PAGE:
There are three certainties in life: death, taxes, and Tommy Tuberville sitting on a two score lead. (H/T to Walt for that line.) This tendency to hold back on offense after gaining a significant lead became affectionately known as the Tubershell. With a conservative mindset and a quality defense, this wasn't actually a bad idea. Sure, it allowed for some late comebacks. Yes, it made games much more nerve-racking than they needed to be. But perhaps it's worst result was one of perception.
2004 and advanced stats
As Bill Connelly has said before, the BCS's biggest problem was that is was unable to fit three teams onto one field. That problem was never more apparent than in 2004, when USC, Oklahoma, and Auburn were all undefeated before the bowl games. Surely you know the rest of the story. USC and Oklahoma were chosen to play in the championship game while Auburn played Virginia Tech in the Sugar Bowl. USC clobbered Oklahoma and Auburn only beat Tech by 3. USC was awarded the BCS National Championship and no significant voting body (AP, Coaches', etc.) disagreed. Auburn finished 13-0, but only 2nd in the polls.
Fast forward to 2016. Advanced statistics in college football has taken off. Success Rate, Points per Play, Garbage Time, and various measures of efficiency can be used to compare teams through something other than gut feelings and eye tests. Personally, I've followed the results of these numbers since 2012 or so, and I've always wondered why the numbers don't go further back than 2005, and if they did, what they could tell us.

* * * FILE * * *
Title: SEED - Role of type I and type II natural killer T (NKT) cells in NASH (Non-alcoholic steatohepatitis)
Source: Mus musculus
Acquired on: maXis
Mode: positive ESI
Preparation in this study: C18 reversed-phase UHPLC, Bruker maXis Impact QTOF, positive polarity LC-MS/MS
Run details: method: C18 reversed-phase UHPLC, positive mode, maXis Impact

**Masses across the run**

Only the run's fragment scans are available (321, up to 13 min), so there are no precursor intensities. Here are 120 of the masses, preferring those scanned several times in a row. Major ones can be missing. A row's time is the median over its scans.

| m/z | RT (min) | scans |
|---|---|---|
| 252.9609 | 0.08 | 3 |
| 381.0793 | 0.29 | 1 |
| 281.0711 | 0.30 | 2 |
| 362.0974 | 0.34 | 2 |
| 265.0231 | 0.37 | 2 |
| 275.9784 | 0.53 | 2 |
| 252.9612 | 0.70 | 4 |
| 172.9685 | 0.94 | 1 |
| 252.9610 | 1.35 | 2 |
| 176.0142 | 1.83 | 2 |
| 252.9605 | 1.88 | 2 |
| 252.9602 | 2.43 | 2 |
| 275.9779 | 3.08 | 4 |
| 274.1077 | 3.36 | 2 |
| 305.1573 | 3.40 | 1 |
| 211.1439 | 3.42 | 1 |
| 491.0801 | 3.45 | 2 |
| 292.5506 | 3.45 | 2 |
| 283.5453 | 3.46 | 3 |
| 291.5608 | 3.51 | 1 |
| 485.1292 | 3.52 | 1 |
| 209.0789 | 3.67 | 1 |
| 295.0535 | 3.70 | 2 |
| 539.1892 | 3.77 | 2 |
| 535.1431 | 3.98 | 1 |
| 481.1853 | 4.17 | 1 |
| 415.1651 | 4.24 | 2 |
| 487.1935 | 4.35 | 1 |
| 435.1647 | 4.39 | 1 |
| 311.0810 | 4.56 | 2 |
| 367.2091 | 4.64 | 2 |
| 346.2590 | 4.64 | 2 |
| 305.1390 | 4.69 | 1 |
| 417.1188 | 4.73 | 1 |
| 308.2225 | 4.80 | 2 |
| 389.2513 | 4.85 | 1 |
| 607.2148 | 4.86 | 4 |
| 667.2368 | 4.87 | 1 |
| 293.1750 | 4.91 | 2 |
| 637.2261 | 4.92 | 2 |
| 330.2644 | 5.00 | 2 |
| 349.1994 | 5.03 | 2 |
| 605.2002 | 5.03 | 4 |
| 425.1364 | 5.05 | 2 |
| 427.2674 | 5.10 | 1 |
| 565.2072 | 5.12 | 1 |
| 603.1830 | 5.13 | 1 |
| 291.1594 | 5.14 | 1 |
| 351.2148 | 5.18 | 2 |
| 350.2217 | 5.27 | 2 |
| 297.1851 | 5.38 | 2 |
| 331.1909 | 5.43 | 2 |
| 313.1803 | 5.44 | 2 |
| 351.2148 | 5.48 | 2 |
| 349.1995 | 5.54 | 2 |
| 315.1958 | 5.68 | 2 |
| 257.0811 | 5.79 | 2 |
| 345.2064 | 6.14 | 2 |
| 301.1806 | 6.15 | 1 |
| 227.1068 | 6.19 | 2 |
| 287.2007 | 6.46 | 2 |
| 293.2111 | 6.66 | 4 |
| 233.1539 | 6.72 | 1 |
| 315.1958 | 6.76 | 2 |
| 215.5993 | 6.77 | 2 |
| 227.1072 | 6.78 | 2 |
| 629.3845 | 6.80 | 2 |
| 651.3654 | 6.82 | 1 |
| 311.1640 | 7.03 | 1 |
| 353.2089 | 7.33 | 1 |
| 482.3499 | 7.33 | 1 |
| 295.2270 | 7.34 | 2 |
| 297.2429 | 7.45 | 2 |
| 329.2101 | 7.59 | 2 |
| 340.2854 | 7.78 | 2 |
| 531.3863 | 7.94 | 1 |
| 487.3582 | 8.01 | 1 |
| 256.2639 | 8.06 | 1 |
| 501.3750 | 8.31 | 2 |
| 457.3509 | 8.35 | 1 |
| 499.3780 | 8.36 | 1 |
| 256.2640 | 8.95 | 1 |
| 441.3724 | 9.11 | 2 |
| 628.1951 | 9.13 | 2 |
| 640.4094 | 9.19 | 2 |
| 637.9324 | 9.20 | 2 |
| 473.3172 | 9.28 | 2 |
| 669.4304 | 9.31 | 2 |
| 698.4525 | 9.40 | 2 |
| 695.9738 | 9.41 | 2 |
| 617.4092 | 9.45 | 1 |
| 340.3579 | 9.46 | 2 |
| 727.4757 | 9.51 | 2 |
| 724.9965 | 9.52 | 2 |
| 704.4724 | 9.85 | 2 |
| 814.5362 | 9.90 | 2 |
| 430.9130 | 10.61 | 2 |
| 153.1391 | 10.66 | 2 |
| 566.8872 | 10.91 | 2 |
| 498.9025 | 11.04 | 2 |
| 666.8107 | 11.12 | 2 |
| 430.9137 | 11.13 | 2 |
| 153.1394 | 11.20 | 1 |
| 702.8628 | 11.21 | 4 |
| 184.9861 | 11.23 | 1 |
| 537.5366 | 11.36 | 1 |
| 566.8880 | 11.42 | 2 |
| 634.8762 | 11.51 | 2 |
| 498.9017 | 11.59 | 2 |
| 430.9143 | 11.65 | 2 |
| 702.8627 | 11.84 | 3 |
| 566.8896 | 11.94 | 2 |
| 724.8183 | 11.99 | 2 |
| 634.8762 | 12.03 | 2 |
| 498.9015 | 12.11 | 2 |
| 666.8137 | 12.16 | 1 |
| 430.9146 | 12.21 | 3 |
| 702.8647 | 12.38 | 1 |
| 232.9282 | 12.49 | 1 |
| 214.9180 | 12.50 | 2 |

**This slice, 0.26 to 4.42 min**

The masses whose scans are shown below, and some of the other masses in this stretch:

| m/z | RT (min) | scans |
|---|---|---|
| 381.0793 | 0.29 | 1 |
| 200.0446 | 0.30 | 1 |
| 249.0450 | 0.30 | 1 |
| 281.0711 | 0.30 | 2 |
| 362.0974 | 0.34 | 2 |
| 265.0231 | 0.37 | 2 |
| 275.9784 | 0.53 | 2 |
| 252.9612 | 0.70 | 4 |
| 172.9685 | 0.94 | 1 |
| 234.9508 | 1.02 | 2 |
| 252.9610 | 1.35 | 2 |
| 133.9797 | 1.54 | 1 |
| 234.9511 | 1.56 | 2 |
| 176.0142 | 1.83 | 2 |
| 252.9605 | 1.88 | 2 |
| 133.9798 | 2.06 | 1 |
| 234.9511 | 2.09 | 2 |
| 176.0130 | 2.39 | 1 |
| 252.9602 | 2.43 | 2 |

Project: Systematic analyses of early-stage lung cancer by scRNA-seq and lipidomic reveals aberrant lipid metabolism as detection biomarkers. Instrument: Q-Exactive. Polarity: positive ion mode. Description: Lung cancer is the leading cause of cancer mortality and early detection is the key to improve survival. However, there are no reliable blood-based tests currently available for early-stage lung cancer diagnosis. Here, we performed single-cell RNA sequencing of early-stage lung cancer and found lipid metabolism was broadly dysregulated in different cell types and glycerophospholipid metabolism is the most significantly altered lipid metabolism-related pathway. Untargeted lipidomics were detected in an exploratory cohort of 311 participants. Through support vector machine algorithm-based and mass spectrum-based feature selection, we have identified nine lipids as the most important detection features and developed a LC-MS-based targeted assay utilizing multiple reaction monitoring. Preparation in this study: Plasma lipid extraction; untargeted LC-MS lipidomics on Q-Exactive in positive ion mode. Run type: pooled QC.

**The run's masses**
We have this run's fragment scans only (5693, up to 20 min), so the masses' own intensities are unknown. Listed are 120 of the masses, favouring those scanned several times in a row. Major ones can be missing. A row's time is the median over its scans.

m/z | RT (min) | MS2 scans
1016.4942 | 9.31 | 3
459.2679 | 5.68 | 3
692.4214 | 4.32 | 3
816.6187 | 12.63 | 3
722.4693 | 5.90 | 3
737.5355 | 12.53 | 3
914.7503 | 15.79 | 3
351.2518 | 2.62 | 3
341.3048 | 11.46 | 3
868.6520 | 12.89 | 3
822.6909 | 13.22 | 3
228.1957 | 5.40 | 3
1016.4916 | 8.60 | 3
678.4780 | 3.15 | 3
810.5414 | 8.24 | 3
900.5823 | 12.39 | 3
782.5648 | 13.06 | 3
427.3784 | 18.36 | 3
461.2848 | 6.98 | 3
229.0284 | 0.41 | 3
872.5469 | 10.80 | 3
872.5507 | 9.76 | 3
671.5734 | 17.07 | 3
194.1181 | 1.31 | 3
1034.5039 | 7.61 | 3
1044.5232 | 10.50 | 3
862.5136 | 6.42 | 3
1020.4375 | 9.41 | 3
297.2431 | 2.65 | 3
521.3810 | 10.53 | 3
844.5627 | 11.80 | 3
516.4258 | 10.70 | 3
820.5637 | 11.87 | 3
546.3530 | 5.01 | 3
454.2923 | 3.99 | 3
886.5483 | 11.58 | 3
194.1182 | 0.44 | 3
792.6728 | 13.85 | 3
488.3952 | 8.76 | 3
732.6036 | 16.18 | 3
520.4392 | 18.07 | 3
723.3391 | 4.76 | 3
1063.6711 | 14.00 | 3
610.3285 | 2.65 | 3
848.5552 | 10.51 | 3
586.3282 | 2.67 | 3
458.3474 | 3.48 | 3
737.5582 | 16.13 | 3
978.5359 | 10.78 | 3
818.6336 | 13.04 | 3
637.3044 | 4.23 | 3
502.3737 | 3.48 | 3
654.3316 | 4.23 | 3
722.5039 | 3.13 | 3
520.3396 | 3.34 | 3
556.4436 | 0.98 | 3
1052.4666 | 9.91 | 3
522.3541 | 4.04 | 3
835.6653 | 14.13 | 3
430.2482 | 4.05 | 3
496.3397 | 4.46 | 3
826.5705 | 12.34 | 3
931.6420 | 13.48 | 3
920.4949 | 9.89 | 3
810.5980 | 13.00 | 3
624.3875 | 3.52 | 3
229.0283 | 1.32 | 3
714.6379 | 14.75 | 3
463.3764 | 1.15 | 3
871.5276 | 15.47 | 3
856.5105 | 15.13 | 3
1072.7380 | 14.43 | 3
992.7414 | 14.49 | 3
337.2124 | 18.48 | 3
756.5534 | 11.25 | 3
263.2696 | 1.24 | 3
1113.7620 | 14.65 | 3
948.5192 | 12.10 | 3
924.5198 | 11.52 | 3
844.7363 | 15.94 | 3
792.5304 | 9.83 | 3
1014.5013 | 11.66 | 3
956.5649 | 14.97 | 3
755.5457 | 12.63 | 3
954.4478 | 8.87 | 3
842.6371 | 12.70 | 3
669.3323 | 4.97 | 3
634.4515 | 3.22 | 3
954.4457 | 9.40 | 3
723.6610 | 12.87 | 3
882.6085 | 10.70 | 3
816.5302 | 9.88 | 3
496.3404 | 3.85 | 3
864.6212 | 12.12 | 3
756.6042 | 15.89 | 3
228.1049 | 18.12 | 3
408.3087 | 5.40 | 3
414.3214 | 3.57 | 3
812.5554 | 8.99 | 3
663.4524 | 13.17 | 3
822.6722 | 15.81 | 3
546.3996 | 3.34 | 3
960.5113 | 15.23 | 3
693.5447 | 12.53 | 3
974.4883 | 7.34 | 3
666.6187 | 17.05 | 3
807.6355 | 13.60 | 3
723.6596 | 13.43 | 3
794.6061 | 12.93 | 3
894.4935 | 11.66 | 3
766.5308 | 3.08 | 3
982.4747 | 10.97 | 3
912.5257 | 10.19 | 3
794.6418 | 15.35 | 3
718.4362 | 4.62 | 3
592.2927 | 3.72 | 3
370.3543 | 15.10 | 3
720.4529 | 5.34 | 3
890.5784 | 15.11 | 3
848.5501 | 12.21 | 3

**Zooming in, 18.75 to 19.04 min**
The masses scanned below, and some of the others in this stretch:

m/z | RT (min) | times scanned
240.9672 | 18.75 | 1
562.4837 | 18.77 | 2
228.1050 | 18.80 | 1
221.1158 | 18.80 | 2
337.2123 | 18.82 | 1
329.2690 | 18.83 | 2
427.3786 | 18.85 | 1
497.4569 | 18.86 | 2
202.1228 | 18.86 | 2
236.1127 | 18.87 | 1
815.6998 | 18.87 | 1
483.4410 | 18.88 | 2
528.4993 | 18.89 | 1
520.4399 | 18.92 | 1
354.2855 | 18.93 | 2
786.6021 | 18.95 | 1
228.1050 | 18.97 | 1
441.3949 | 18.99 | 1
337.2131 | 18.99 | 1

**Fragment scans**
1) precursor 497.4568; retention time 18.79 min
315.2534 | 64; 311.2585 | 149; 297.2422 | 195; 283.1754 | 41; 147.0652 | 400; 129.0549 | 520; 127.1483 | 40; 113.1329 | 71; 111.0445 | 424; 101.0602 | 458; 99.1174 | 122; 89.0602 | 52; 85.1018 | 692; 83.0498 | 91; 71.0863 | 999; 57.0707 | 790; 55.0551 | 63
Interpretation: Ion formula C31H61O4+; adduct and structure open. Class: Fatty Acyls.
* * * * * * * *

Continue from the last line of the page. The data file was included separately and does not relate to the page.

I've always wondered, until last week. From Connelly himself...
Using some of the methods I use for my S&P+ ratings (only, limited to just points scored and allowed), I have crafted estimated S&P+ ratings for every FBS team going back to 1890. (The short version: For this version, I compare points scored and allowed to a projected output figure based on the opponent at hand, then strap it to a bell curve...)
He was able to use these estimated S&P+ ratings to determine the best offenses, best defenses, best teams of each decade, and just the best teams overall, all since 1945. Pretty neat. Auburn ranked in the top ten of best teams in the 1910s and 1980s while the 1920 and 2010 offenses were some of the best ever.